The following markings were discovered in 2011 by Israeli excavators working in the city’s oldest section, when they uncovered a network of chambers carved into the bedrock: In one of the rooms, the limestone floor featured three “V” shapes that were cut next to one other and were approximately 5 centimeters (2 inches) deep and 50 centimeters (9.6 inches) long.
Nothing was discovered that could shed light on who created them or what they were used for. “The markings are very strange, and very intriguing. I’ve never seen anything like them,” one of the dig’s directors, Eli Shukron, made this statement.
They have determined based on the presence of certain ceramic shards that the room was last used around 800 BC when Judean rulers ruled the region; nevertheless, it is unknown whether the markings were made then or long before. But anonymous hands cut the shapes 3,000 years ago at the earliest.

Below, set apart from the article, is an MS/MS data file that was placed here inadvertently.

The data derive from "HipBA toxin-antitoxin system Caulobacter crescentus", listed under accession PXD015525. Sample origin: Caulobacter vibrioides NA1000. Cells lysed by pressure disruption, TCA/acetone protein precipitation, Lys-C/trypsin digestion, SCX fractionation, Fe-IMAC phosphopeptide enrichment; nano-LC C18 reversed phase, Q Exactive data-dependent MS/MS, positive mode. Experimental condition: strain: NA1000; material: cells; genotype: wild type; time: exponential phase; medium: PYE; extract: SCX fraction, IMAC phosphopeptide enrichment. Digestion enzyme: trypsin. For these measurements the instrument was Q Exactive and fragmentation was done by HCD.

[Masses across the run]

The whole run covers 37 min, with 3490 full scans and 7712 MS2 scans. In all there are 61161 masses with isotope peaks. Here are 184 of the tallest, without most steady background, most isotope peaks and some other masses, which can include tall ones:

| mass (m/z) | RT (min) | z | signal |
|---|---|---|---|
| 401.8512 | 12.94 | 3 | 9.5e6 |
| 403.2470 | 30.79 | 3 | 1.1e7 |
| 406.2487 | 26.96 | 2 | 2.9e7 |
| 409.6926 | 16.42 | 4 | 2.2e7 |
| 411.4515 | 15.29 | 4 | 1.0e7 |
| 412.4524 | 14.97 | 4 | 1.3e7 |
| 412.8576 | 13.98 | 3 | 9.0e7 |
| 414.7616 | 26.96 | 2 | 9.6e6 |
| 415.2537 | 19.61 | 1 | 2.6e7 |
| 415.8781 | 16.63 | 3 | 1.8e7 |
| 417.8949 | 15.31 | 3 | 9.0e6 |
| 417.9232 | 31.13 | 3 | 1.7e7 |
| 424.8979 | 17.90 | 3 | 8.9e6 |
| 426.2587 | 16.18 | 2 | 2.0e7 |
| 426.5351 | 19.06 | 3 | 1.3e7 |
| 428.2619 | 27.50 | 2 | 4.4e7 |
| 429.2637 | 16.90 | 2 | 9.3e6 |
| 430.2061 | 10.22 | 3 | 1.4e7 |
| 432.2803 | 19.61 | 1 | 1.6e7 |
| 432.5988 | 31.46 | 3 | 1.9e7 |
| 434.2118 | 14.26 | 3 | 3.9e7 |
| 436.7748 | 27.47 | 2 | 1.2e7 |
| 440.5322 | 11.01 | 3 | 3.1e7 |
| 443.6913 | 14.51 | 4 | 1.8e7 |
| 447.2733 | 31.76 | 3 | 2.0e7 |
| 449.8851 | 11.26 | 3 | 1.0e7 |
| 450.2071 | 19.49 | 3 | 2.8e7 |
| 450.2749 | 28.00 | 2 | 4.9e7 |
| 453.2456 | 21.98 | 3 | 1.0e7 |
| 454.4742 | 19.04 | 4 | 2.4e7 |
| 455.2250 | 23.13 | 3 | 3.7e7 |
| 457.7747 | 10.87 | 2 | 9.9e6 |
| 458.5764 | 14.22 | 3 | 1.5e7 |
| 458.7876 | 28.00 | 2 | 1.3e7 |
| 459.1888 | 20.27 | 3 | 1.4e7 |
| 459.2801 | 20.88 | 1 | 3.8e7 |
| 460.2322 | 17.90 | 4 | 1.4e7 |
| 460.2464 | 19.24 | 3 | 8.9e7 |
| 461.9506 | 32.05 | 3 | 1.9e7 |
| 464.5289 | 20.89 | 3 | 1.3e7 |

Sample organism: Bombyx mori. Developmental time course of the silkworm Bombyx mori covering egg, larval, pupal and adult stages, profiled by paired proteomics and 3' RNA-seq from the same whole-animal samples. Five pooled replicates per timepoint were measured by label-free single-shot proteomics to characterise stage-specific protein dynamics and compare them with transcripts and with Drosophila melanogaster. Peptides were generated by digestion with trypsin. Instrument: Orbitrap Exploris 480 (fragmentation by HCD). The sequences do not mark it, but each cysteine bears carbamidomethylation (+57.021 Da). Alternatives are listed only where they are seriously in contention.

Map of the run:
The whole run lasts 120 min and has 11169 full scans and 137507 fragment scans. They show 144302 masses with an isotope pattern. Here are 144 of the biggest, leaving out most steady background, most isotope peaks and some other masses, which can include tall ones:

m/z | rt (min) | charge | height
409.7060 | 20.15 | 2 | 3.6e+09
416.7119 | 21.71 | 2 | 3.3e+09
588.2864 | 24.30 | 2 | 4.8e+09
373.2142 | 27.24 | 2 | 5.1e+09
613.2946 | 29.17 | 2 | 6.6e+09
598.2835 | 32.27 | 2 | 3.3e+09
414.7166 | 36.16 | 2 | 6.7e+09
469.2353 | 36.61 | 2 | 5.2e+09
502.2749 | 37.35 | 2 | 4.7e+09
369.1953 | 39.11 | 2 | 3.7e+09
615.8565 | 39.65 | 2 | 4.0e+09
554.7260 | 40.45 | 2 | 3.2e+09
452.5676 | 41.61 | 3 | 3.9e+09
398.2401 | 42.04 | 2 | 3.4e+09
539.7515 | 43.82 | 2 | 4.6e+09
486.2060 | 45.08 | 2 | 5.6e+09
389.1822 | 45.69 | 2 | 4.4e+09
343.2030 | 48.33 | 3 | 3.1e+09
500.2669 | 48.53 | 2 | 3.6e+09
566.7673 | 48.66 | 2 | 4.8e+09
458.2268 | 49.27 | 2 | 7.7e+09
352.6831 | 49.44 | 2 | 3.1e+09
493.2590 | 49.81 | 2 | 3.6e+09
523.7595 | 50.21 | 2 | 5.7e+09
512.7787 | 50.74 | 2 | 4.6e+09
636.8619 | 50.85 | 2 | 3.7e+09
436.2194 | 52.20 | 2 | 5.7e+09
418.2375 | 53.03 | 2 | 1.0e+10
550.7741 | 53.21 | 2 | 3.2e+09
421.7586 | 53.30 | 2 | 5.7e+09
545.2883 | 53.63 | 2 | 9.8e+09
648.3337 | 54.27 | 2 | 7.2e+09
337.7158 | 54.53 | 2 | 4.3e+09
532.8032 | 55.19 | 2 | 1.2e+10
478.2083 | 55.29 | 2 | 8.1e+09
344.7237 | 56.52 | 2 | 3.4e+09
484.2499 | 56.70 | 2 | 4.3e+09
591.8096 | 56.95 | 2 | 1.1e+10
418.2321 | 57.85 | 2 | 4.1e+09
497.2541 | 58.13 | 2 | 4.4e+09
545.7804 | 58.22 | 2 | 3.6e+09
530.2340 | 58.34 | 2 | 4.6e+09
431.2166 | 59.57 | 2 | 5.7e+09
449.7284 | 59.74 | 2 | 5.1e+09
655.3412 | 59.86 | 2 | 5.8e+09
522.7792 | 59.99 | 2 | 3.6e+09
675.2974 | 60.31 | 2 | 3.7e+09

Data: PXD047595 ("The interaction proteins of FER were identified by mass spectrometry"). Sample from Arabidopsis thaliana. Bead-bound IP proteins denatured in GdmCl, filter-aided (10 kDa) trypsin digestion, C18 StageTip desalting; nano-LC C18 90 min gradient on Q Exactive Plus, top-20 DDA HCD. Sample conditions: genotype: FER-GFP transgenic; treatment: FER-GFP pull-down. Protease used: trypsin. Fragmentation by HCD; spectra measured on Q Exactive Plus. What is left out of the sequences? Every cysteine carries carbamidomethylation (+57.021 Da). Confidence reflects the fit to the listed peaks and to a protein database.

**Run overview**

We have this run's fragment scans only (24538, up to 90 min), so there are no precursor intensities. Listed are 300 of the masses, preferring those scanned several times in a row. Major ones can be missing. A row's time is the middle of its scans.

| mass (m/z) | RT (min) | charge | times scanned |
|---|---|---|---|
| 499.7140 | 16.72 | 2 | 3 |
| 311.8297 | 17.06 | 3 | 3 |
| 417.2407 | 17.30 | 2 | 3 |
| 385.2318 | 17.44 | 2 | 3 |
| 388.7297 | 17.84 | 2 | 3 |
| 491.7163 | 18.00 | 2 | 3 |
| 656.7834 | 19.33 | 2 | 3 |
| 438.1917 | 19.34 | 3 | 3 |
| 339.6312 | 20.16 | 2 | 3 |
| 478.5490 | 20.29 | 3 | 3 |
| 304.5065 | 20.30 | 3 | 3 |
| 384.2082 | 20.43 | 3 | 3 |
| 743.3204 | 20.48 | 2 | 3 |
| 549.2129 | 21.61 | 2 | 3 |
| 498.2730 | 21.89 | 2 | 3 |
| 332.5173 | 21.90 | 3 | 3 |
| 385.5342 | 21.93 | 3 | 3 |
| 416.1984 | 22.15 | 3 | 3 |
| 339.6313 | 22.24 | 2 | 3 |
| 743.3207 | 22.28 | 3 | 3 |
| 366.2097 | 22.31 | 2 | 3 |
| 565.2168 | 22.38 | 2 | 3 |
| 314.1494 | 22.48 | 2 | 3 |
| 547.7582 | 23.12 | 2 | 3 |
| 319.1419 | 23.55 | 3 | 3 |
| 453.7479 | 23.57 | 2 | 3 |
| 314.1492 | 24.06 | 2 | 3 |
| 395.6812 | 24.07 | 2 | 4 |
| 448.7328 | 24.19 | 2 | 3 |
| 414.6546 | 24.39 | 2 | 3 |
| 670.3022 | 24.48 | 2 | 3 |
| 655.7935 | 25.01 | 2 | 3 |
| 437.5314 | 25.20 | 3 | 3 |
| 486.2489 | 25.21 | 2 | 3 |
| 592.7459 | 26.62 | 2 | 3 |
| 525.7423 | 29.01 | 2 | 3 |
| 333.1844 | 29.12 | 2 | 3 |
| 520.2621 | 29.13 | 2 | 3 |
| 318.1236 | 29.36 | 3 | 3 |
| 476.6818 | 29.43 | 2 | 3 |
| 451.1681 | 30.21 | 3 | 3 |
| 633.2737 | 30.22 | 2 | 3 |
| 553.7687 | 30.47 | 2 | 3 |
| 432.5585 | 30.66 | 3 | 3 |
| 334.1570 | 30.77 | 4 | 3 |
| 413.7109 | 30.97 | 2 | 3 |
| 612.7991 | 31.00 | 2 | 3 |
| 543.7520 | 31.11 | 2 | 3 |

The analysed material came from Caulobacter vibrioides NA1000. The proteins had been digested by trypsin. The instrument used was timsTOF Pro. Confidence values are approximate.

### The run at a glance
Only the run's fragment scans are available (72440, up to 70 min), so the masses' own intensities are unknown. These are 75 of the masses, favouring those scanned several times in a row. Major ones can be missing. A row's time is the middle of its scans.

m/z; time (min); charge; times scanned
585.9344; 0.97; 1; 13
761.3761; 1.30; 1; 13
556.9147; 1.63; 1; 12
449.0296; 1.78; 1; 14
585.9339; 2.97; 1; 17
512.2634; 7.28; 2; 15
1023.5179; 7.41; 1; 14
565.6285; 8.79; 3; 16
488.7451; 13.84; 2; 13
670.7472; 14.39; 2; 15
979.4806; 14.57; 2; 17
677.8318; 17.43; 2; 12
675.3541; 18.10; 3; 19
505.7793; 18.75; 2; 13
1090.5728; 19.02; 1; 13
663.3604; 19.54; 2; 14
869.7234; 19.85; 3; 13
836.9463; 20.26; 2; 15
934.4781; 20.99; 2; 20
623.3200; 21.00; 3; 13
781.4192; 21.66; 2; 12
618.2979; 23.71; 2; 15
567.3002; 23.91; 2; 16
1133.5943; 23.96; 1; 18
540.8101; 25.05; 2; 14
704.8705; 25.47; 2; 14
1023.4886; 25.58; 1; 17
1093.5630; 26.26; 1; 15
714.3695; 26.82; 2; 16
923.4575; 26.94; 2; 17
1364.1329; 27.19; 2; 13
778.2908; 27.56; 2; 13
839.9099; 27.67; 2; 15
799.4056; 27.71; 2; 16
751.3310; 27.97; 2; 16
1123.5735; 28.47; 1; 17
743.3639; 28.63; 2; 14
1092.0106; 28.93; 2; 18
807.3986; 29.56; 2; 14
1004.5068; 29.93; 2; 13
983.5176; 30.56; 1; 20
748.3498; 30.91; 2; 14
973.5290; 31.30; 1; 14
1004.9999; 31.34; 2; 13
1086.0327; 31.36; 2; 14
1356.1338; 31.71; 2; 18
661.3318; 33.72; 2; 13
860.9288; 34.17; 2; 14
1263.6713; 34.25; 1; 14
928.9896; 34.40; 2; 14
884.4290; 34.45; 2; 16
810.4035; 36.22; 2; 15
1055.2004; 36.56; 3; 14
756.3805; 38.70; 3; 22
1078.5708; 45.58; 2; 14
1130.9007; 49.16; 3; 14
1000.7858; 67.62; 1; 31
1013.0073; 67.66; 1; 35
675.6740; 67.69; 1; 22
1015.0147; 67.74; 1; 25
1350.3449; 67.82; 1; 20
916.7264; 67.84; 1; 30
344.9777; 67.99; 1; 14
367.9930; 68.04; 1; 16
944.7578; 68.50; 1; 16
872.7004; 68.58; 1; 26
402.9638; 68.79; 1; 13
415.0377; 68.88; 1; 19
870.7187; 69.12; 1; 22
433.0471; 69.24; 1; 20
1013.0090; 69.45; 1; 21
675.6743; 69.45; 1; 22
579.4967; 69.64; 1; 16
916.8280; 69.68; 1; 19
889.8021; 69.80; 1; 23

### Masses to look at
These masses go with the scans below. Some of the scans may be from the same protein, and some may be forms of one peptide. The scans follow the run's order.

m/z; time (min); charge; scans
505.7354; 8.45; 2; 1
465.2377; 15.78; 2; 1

The purpose of the complex is part of the riddle. The straight lines of its walls and level floors are evidence of careful advanced engineering, and it was located close to the most important site in the city, the spring, suggesting it might have had an important function.
However, the environment is not without interesting clues. Another room held a standing stone with markings reminiscent of some pagan religion, the only one of its kind found in the city.
A British explorer drew a map that dates back a century and displays a “V” symbol in an underground passage that has not been explored in recent times.
They possessed such advanced technology; did some unknown extraterrestrial being provide them with the power necessary to achieve this, or did they develop it on their own?